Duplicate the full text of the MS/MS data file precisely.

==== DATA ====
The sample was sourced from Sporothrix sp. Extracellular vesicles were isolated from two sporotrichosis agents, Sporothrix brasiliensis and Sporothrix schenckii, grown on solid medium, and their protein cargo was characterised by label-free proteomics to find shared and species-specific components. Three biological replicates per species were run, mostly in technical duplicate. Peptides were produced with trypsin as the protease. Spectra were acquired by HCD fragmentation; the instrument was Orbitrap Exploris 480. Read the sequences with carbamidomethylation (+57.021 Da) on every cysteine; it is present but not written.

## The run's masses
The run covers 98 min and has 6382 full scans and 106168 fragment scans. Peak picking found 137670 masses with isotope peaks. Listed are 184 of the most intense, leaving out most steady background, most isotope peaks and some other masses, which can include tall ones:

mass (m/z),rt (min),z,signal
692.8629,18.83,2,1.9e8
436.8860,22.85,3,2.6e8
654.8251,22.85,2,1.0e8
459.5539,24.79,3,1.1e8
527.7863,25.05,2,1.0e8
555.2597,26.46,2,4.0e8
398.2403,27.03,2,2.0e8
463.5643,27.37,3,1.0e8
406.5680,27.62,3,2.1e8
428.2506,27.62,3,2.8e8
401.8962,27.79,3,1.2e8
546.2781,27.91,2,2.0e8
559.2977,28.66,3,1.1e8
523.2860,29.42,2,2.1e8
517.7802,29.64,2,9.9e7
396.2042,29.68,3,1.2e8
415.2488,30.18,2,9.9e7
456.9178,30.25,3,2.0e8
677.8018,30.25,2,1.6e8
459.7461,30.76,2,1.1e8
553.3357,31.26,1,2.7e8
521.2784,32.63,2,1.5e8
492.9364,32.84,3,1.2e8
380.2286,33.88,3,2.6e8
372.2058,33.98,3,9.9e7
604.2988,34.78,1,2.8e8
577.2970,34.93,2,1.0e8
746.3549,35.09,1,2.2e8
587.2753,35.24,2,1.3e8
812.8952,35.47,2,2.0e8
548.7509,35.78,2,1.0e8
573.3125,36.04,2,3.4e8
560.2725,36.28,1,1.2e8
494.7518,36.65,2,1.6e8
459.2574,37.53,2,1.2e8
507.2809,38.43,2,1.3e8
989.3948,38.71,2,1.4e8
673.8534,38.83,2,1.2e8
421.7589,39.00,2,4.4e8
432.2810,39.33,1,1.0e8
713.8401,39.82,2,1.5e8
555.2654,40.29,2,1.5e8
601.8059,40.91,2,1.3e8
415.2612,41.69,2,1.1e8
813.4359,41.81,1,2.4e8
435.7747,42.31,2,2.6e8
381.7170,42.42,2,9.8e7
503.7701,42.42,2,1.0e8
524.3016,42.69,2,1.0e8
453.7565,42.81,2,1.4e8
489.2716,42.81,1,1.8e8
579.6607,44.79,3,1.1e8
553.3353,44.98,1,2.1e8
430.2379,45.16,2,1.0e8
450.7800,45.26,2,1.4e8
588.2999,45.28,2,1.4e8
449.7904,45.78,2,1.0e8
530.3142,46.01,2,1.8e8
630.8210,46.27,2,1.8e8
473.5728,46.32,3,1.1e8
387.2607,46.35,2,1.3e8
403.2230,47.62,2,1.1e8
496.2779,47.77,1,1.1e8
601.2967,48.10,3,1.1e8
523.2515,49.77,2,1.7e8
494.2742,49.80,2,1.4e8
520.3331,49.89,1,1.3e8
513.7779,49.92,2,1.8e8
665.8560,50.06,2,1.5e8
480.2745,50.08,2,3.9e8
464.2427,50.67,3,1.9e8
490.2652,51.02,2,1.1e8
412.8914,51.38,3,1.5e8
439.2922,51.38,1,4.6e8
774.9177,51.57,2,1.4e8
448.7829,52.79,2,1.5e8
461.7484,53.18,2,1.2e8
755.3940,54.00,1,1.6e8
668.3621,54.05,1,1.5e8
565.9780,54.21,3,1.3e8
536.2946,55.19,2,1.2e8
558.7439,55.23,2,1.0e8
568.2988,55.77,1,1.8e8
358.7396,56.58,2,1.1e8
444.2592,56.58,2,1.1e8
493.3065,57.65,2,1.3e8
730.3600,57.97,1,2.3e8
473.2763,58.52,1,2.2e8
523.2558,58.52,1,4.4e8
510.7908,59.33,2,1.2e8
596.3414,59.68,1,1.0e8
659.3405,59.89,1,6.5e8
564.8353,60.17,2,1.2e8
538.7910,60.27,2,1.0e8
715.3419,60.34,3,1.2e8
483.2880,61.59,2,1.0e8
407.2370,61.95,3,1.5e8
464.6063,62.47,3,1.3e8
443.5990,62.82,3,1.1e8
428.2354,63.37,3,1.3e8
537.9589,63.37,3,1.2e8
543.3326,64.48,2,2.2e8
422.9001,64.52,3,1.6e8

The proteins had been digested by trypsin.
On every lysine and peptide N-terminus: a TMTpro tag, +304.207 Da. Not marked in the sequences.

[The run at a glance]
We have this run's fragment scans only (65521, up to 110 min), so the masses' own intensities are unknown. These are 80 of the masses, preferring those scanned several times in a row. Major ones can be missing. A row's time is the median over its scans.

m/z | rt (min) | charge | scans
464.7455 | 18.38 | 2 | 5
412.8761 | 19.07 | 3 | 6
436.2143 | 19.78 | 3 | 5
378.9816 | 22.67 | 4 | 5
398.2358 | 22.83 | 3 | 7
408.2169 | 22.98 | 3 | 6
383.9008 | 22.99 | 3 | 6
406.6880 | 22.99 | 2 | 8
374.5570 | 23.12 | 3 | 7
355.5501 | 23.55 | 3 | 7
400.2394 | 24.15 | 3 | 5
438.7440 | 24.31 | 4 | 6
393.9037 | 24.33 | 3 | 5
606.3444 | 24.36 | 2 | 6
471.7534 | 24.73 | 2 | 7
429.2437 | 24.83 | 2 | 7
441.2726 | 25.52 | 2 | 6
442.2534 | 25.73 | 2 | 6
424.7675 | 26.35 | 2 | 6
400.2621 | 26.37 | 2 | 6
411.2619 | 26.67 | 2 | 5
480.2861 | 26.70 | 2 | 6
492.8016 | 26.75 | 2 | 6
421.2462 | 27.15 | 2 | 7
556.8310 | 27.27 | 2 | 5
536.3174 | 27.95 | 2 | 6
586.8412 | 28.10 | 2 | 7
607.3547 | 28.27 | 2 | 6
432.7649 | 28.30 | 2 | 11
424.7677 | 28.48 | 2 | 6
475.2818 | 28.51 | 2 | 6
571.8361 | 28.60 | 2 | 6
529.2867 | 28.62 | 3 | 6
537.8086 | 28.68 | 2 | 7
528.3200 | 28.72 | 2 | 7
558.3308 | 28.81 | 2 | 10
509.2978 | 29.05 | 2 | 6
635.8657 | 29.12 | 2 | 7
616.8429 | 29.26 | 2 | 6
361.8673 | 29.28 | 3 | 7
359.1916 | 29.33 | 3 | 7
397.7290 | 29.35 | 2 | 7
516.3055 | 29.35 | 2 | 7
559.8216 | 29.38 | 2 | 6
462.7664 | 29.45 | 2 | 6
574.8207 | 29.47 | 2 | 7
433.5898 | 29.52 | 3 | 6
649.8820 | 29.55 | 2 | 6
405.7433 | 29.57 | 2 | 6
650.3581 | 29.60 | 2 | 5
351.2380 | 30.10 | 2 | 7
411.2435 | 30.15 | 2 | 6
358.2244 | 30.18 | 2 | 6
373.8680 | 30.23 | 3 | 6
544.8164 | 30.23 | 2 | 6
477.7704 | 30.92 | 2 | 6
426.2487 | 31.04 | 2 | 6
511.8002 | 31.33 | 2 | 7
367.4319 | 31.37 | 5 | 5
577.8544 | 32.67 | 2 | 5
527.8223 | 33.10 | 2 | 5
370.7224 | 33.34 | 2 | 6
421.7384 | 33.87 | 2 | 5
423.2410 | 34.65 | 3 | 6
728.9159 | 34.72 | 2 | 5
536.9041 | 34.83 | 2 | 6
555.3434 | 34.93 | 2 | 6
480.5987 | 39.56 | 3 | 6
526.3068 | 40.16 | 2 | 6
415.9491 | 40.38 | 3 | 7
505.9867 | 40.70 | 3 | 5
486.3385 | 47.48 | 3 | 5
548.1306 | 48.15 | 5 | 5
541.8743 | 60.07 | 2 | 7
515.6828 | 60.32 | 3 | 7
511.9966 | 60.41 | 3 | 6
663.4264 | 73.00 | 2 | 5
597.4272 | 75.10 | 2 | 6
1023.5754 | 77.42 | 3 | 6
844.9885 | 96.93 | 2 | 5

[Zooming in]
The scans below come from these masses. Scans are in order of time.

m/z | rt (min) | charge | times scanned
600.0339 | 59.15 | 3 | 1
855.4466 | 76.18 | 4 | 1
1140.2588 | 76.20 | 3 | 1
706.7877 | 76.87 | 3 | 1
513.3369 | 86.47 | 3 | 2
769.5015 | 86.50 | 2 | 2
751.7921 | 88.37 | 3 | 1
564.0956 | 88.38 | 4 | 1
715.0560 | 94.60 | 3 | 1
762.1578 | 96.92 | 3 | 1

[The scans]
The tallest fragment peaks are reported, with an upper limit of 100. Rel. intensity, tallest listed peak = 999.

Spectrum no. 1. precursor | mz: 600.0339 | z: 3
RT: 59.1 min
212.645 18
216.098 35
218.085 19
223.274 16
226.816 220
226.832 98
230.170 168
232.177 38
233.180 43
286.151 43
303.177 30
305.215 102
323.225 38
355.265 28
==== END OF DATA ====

The sample was sourced from Sporothrix sp. Extracellular vesicles were isolated from two sporotrichosis agents, Sporothrix brasiliensis and Sporothrix schenckii, grown on solid medium, and their protein cargo was characterised by label-free proteomics to find shared and species-specific components. Three biological replicates per species were run, mostly in technical duplicate. Peptides were produced with trypsin as the protease. Spectra were acquired by HCD fragmentation; the instrument was Orbitrap Exploris 480. Read the sequences with carbamidomethylation (+57.021 Da) on every cysteine; it is present but not written.

## The run's masses
The run covers 98 min and has 6382 full scans and 106168 fragment scans. Peak picking found 137670 masses with isotope peaks. Listed are 184 of the most intense, leaving out most steady background, most isotope peaks and some other masses, which can include tall ones:

mass (m/z),rt (min),z,signal
692.8629,18.83,2,1.9e8
436.8860,22.85,3,2.6e8
654.8251,22.85,2,1.0e8
459.5539,24.79,3,1.1e8
527.7863,25.05,2,1.0e8
555.2597,26.46,2,4.0e8
398.2403,27.03,2,2.0e8
463.5643,27.37,3,1.0e8
406.5680,27.62,3,2.1e8
428.2506,27.62,3,2.8e8
401.8962,27.79,3,1.2e8
546.2781,27.91,2,2.0e8
559.2977,28.66,3,1.1e8
523.2860,29.42,2,2.1e8
517.7802,29.64,2,9.9e7
396.2042,29.68,3,1.2e8
415.2488,30.18,2,9.9e7
456.9178,30.25,3,2.0e8
677.8018,30.25,2,1.6e8
459.7461,30.76,2,1.1e8
553.3357,31.26,1,2.7e8
521.2784,32.63,2,1.5e8
492.9364,32.84,3,1.2e8
380.2286,33.88,3,2.6e8
372.2058,33.98,3,9.9e7
604.2988,34.78,1,2.8e8
577.2970,34.93,2,1.0e8
746.3549,35.09,1,2.2e8
587.2753,35.24,2,1.3e8
812.8952,35.47,2,2.0e8
548.7509,35.78,2,1.0e8
573.3125,36.04,2,3.4e8
560.2725,36.28,1,1.2e8
494.7518,36.65,2,1.6e8
459.2574,37.53,2,1.2e8
507.2809,38.43,2,1.3e8
989.3948,38.71,2,1.4e8
673.8534,38.83,2,1.2e8
421.7589,39.00,2,4.4e8
432.2810,39.33,1,1.0e8
713.8401,39.82,2,1.5e8
555.2654,40.29,2,1.5e8
601.8059,40.91,2,1.3e8
415.2612,41.69,2,1.1e8
813.4359,41.81,1,2.4e8
435.7747,42.31,2,2.6e8
381.7170,42.42,2,9.8e7
503.7701,42.42,2,1.0e8
524.3016,42.69,2,1.0e8
453.7565,42.81,2,1.4e8
489.2716,42.81,1,1.8e8
579.6607,44.79,3,1.1e8
553.3353,44.98,1,2.1e8
430.2379,45.16,2,1.0e8
450.7800,45.26,2,1.4e8
588.2999,45.28,2,1.4e8
449.7904,45.78,2,1.0e8
530.3142,46.01,2,1.8e8
630.8210,46.27,2,1.8e8
473.5728,46.32,3,1.1e8
387.2607,46.35,2,1.3e8
403.2230,47.62,2,1.1e8
496.2779,47.77,1,1.1e8
601.2967,48.10,3,1.1e8
523.2515,49.77,2,1.7e8
494.2742,49.80,2,1.4e8
520.3331,49.89,1,1.3e8
513.7779,49.92,2,1.8e8
665.8560,50.06,2,1.5e8
480.2745,50.08,2,3.9e8
464.2427,50.67,3,1.9e8
490.2652,51.02,2,1.1e8
412.8914,51.38,3,1.5e8
439.2922,51.38,1,4.6e8
774.9177,51.57,2,1.4e8
448.7829,52.79,2,1.5e8
461.7484,53.18,2,1.2e8
755.3940,54.00,1,1.6e8
668.3621,54.05,1,1.5e8
565.9780,54.21,3,1.3e8
536.2946,55.19,2,1.2e8
558.7439,55.23,2,1.0e8
568.2988,55.77,1,1.8e8
358.7396,56.58,2,1.1e8
444.2592,56.58,2,1.1e8
493.3065,57.65,2,1.3e8
730.3600,57.97,1,2.3e8
473.2763,58.52,1,2.2e8
523.2558,58.52,1,4.4e8
510.7908,59.33,2,1.2e8
596.3414,59.68,1,1.0e8
659.3405,59.89,1,6.5e8
564.8353,60.17,2,1.2e8
538.7910,60.27,2,1.0e8
715.3419,60.34,3,1.2e8
483.2880,61.59,2,1.0e8
407.2370,61.95,3,1.5e8
464.6063,62.47,3,1.3e8
443.5990,62.82,3,1.1e8
428.2354,63.37,3,1.3e8
537.9589,63.37,3,1.2e8
543.3326,64.48,2,2.2e8
422.9001,64.52,3,1.6e8

The proteins had been digested by trypsin.
On every lysine and peptide N-terminus: a TMTpro tag, +304.207 Da. Not marked in the sequences.

[The run at a glance]
We have this run's fragment scans only (65521, up to 110 min), so the masses' own intensities are unknown. These are 80 of the masses, preferring those scanned several times in a row. Major ones can be missing. A row's time is the median over its scans.

m/z | rt (min) | charge | scans
464.7455 | 18.38 | 2 | 5
412.8761 | 19.07 | 3 | 6
436.2143 | 19.78 | 3 | 5
378.9816 | 22.67 | 4 | 5
398.2358 | 22.83 | 3 | 7
408.2169 | 22.98 | 3 | 6
383.9008 | 22.99 | 3 | 6
406.6880 | 22.99 | 2 | 8
374.5570 | 23.12 | 3 | 7
355.5501 | 23.55 | 3 | 7
400.2394 | 24.15 | 3 | 5
438.7440 | 24.31 | 4 | 6
393.9037 | 24.33 | 3 | 5
606.3444 | 24.36 | 2 | 6
471.7534 | 24.73 | 2 | 7
429.2437 | 24.83 | 2 | 7
441.2726 | 25.52 | 2 | 6
442.2534 | 25.73 | 2 | 6
424.7675 | 26.35 | 2 | 6
400.2621 | 26.37 | 2 | 6
411.2619 | 26.67 | 2 | 5
480.2861 | 26.70 | 2 | 6
492.8016 | 26.75 | 2 | 6
421.2462 | 27.15 | 2 | 7
556.8310 | 27.27 | 2 | 5
536.3174 | 27.95 | 2 | 6
586.8412 | 28.10 | 2 | 7
607.3547 | 28.27 | 2 | 6
432.7649 | 28.30 | 2 | 11
424.7677 | 28.48 | 2 | 6
475.2818 | 28.51 | 2 | 6
571.8361 | 28.60 | 2 | 6
529.2867 | 28.62 | 3 | 6
537.8086 | 28.68 | 2 | 7
528.3200 | 28.72 | 2 | 7
558.3308 | 28.81 | 2 | 10
509.2978 | 29.05 | 2 | 6
635.8657 | 29.12 | 2 | 7
616.8429 | 29.26 | 2 | 6
361.8673 | 29.28 | 3 | 7
359.1916 | 29.33 | 3 | 7
397.7290 | 29.35 | 2 | 7
516.3055 | 29.35 | 2 | 7
559.8216 | 29.38 | 2 | 6
462.7664 | 29.45 | 2 | 6
574.8207 | 29.47 | 2 | 7
433.5898 | 29.52 | 3 | 6
649.8820 | 29.55 | 2 | 6
405.7433 | 29.57 | 2 | 6
650.3581 | 29.60 | 2 | 5
351.2380 | 30.10 | 2 | 7
411.2435 | 30.15 | 2 | 6
358.2244 | 30.18 | 2 | 6
373.8680 | 30.23 | 3 | 6
544.8164 | 30.23 | 2 | 6
477.7704 | 30.92 | 2 | 6
426.2487 | 31.04 | 2 | 6
511.8002 | 31.33 | 2 | 7
367.4319 | 31.37 | 5 | 5
577.8544 | 32.67 | 2 | 5
527.8223 | 33.10 | 2 | 5
370.7224 | 33.34 | 2 | 6
421.7384 | 33.87 | 2 | 5
423.2410 | 34.65 | 3 | 6
728.9159 | 34.72 | 2 | 5
536.9041 | 34.83 | 2 | 6
555.3434 | 34.93 | 2 | 6
480.5987 | 39.56 | 3 | 6
526.3068 | 40.16 | 2 | 6
415.9491 | 40.38 | 3 | 7
505.9867 | 40.70 | 3 | 5
486.3385 | 47.48 | 3 | 5
548.1306 | 48.15 | 5 | 5
541.8743 | 60.07 | 2 | 7
515.6828 | 60.32 | 3 | 7
511.9966 | 60.41 | 3 | 6
663.4264 | 73.00 | 2 | 5
597.4272 | 75.10 | 2 | 6
1023.5754 | 77.42 | 3 | 6
844.9885 | 96.93 | 2 | 5

[Zooming in]
The scans below come from these masses. Scans are in order of time.

m/z | rt (min) | charge | times scanned
600.0339 | 59.15 | 3 | 1
855.4466 | 76.18 | 4 | 1
1140.2588 | 76.20 | 3 | 1
706.7877 | 76.87 | 3 | 1
513.3369 | 86.47 | 3 | 2
769.5015 | 86.50 | 2 | 2
751.7921 | 88.37 | 3 | 1
564.0956 | 88.38 | 4 | 1
715.0560 | 94.60 | 3 | 1
762.1578 | 96.92 | 3 | 1

[The scans]
The tallest fragment peaks are reported, with an upper limit of 100. Rel. intensity, tallest listed peak = 999.

Spectrum no. 1. precursor | mz: 600.0339 | z: 3
RT: 59.1 min
212.645 18
216.098 35
218.085 19
223.274 16
226.816 220
226.832 98
230.170 168
232.177 38
233.180 43
286.151 43
303.177 30
305.215 102
323.225 38
355.265 28